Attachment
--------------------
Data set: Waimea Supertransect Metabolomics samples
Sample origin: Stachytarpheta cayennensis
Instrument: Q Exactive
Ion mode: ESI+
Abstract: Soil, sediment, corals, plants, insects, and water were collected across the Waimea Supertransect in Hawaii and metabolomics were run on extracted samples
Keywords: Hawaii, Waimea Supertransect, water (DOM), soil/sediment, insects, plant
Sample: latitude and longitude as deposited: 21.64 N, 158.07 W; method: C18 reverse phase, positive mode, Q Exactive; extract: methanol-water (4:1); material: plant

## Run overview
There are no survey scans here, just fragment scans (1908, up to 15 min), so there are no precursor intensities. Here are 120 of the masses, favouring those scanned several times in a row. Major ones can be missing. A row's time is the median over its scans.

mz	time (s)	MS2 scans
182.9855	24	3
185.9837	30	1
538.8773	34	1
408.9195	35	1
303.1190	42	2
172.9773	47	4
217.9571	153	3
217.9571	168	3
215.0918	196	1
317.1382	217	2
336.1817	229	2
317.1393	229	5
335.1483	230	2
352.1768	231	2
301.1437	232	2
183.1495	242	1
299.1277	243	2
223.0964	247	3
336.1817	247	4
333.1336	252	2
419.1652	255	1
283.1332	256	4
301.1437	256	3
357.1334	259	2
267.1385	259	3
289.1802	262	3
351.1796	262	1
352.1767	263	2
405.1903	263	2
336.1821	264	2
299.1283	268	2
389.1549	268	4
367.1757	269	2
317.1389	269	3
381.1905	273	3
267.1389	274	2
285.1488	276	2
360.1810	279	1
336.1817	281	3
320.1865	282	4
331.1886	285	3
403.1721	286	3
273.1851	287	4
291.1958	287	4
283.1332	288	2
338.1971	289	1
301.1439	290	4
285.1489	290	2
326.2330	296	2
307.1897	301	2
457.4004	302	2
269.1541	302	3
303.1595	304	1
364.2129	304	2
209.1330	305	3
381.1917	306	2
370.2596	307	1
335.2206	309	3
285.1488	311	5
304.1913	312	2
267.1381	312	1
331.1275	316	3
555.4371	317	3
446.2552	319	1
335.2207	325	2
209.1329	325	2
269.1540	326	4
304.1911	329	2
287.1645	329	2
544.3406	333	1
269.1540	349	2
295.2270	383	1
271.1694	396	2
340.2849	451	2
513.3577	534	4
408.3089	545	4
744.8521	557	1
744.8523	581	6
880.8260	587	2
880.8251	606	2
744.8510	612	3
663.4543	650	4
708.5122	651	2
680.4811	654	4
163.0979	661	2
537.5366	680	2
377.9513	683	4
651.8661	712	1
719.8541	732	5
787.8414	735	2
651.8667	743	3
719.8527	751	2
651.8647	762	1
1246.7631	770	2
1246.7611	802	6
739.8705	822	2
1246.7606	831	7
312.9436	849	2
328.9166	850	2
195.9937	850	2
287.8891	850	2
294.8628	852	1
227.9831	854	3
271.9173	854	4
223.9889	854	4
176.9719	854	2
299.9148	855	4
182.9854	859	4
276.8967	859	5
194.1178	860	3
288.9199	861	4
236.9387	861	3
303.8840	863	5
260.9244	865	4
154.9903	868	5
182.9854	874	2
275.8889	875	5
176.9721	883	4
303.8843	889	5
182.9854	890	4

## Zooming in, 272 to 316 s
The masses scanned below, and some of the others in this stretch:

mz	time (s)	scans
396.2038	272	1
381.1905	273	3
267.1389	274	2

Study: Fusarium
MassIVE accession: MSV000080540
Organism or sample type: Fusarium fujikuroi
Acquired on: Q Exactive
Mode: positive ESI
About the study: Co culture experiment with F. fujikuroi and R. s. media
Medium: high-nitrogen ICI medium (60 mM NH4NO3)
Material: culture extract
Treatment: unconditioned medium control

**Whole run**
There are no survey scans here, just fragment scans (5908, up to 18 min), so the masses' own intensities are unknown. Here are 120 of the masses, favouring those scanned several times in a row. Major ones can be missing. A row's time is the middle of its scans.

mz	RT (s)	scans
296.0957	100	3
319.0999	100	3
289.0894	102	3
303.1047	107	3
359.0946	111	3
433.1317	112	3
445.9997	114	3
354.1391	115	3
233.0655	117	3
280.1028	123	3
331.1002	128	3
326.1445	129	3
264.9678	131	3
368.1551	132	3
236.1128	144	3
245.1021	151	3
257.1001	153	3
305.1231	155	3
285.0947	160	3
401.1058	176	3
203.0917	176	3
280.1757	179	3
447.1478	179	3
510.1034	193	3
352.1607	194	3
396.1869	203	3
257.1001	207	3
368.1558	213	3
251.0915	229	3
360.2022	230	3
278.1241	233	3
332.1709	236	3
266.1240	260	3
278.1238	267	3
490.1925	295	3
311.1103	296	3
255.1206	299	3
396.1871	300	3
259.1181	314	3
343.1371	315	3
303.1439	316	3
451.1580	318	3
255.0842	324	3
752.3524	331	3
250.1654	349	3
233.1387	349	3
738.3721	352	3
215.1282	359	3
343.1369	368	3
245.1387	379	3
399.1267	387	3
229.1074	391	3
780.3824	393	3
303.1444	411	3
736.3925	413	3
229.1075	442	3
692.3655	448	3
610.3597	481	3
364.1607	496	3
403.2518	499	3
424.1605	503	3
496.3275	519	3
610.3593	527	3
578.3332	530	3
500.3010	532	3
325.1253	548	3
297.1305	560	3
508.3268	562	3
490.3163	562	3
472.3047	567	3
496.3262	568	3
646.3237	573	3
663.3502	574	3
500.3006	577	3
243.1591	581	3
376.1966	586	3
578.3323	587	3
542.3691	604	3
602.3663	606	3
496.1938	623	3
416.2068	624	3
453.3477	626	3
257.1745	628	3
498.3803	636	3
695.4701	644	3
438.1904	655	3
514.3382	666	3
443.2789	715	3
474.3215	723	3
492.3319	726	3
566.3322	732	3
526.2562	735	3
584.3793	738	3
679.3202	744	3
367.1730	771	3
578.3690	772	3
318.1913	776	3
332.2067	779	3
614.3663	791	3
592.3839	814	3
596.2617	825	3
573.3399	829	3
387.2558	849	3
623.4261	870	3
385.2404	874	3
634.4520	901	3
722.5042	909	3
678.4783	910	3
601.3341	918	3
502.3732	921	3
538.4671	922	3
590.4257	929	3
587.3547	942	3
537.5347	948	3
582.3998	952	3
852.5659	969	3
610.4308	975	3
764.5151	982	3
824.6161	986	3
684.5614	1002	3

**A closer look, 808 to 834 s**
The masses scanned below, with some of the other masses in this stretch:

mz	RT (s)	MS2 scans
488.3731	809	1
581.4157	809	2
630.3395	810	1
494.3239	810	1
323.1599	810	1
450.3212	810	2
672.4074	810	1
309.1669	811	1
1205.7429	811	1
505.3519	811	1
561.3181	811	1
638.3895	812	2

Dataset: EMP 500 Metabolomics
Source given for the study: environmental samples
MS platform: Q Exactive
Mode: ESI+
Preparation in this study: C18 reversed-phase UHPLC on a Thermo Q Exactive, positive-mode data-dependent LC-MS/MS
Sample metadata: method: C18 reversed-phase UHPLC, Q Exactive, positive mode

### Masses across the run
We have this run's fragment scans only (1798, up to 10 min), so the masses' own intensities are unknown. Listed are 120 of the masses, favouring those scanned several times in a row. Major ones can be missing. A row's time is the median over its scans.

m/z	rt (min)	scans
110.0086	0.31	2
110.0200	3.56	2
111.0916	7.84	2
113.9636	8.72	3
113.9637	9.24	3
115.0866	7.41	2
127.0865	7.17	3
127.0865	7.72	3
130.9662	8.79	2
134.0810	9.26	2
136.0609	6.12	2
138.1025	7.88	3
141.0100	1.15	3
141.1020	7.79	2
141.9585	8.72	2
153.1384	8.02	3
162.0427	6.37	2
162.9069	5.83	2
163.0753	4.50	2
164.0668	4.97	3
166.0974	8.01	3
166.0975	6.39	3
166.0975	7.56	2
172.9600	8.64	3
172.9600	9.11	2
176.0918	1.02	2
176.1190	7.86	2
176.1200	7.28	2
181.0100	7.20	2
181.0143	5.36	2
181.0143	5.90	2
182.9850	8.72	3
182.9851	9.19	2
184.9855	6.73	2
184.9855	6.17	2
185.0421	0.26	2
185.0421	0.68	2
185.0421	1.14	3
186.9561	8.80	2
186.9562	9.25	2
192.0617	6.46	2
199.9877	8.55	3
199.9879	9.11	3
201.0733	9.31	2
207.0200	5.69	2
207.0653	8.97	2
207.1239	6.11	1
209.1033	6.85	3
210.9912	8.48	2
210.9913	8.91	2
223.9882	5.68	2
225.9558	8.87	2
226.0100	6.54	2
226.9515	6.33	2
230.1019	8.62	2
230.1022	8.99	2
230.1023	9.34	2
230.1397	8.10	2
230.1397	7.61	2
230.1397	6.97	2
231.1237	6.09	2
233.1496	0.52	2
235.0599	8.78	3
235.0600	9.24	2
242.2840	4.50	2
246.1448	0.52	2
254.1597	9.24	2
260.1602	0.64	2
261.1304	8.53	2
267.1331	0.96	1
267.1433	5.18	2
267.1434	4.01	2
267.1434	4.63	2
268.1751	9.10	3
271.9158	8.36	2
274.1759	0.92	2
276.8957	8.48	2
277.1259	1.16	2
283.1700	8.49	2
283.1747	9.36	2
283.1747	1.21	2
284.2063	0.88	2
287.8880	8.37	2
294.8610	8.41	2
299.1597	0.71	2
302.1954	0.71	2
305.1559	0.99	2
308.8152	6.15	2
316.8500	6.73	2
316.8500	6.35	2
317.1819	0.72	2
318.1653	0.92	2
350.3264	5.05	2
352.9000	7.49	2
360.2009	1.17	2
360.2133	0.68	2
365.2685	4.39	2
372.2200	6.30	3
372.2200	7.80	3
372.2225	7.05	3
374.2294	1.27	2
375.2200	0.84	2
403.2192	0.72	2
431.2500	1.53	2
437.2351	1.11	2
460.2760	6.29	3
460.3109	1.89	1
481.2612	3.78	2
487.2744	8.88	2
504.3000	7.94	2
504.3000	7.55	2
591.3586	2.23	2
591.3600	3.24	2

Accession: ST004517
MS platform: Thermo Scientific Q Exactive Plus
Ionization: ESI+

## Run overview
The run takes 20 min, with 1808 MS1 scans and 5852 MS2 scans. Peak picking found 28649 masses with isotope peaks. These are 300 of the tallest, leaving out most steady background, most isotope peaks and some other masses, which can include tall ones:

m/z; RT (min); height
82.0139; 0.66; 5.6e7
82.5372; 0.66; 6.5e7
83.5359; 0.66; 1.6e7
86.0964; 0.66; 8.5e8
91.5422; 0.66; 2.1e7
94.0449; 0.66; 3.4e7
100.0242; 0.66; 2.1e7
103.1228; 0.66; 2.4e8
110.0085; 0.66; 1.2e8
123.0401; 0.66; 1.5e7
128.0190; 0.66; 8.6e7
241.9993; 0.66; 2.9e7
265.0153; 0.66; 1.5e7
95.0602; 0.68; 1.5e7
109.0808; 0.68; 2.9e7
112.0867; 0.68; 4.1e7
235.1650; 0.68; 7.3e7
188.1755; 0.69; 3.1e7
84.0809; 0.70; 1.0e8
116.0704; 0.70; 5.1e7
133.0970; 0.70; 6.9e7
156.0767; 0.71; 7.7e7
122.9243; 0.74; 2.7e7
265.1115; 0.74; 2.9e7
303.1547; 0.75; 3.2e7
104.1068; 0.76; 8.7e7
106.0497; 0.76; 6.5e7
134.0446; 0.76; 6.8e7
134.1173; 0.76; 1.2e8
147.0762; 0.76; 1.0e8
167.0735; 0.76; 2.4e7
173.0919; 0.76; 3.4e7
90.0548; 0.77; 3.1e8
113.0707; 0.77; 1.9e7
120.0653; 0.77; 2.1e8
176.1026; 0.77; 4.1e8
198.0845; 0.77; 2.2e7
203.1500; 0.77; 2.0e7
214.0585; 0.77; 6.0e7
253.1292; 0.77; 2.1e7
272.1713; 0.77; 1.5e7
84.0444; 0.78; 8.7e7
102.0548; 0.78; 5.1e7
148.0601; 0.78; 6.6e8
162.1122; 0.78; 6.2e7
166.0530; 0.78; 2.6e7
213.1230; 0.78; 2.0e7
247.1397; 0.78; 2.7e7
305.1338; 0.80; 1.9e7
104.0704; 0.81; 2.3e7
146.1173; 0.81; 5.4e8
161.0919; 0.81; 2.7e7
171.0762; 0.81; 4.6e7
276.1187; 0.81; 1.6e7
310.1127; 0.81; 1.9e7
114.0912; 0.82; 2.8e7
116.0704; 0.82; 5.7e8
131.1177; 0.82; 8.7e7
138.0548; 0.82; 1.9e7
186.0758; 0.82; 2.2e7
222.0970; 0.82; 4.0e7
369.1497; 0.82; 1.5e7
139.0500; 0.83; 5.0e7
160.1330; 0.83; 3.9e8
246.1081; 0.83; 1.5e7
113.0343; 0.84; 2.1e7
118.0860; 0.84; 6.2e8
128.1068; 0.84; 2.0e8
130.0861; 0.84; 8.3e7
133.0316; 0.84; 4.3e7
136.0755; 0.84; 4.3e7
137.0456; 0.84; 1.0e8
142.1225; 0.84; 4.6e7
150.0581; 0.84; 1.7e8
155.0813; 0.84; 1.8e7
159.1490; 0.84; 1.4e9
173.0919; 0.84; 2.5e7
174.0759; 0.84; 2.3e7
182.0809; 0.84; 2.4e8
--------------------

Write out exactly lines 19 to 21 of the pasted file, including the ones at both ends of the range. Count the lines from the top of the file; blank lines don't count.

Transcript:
215.0918	196	1
317.1382	217	2
336.1817	229	2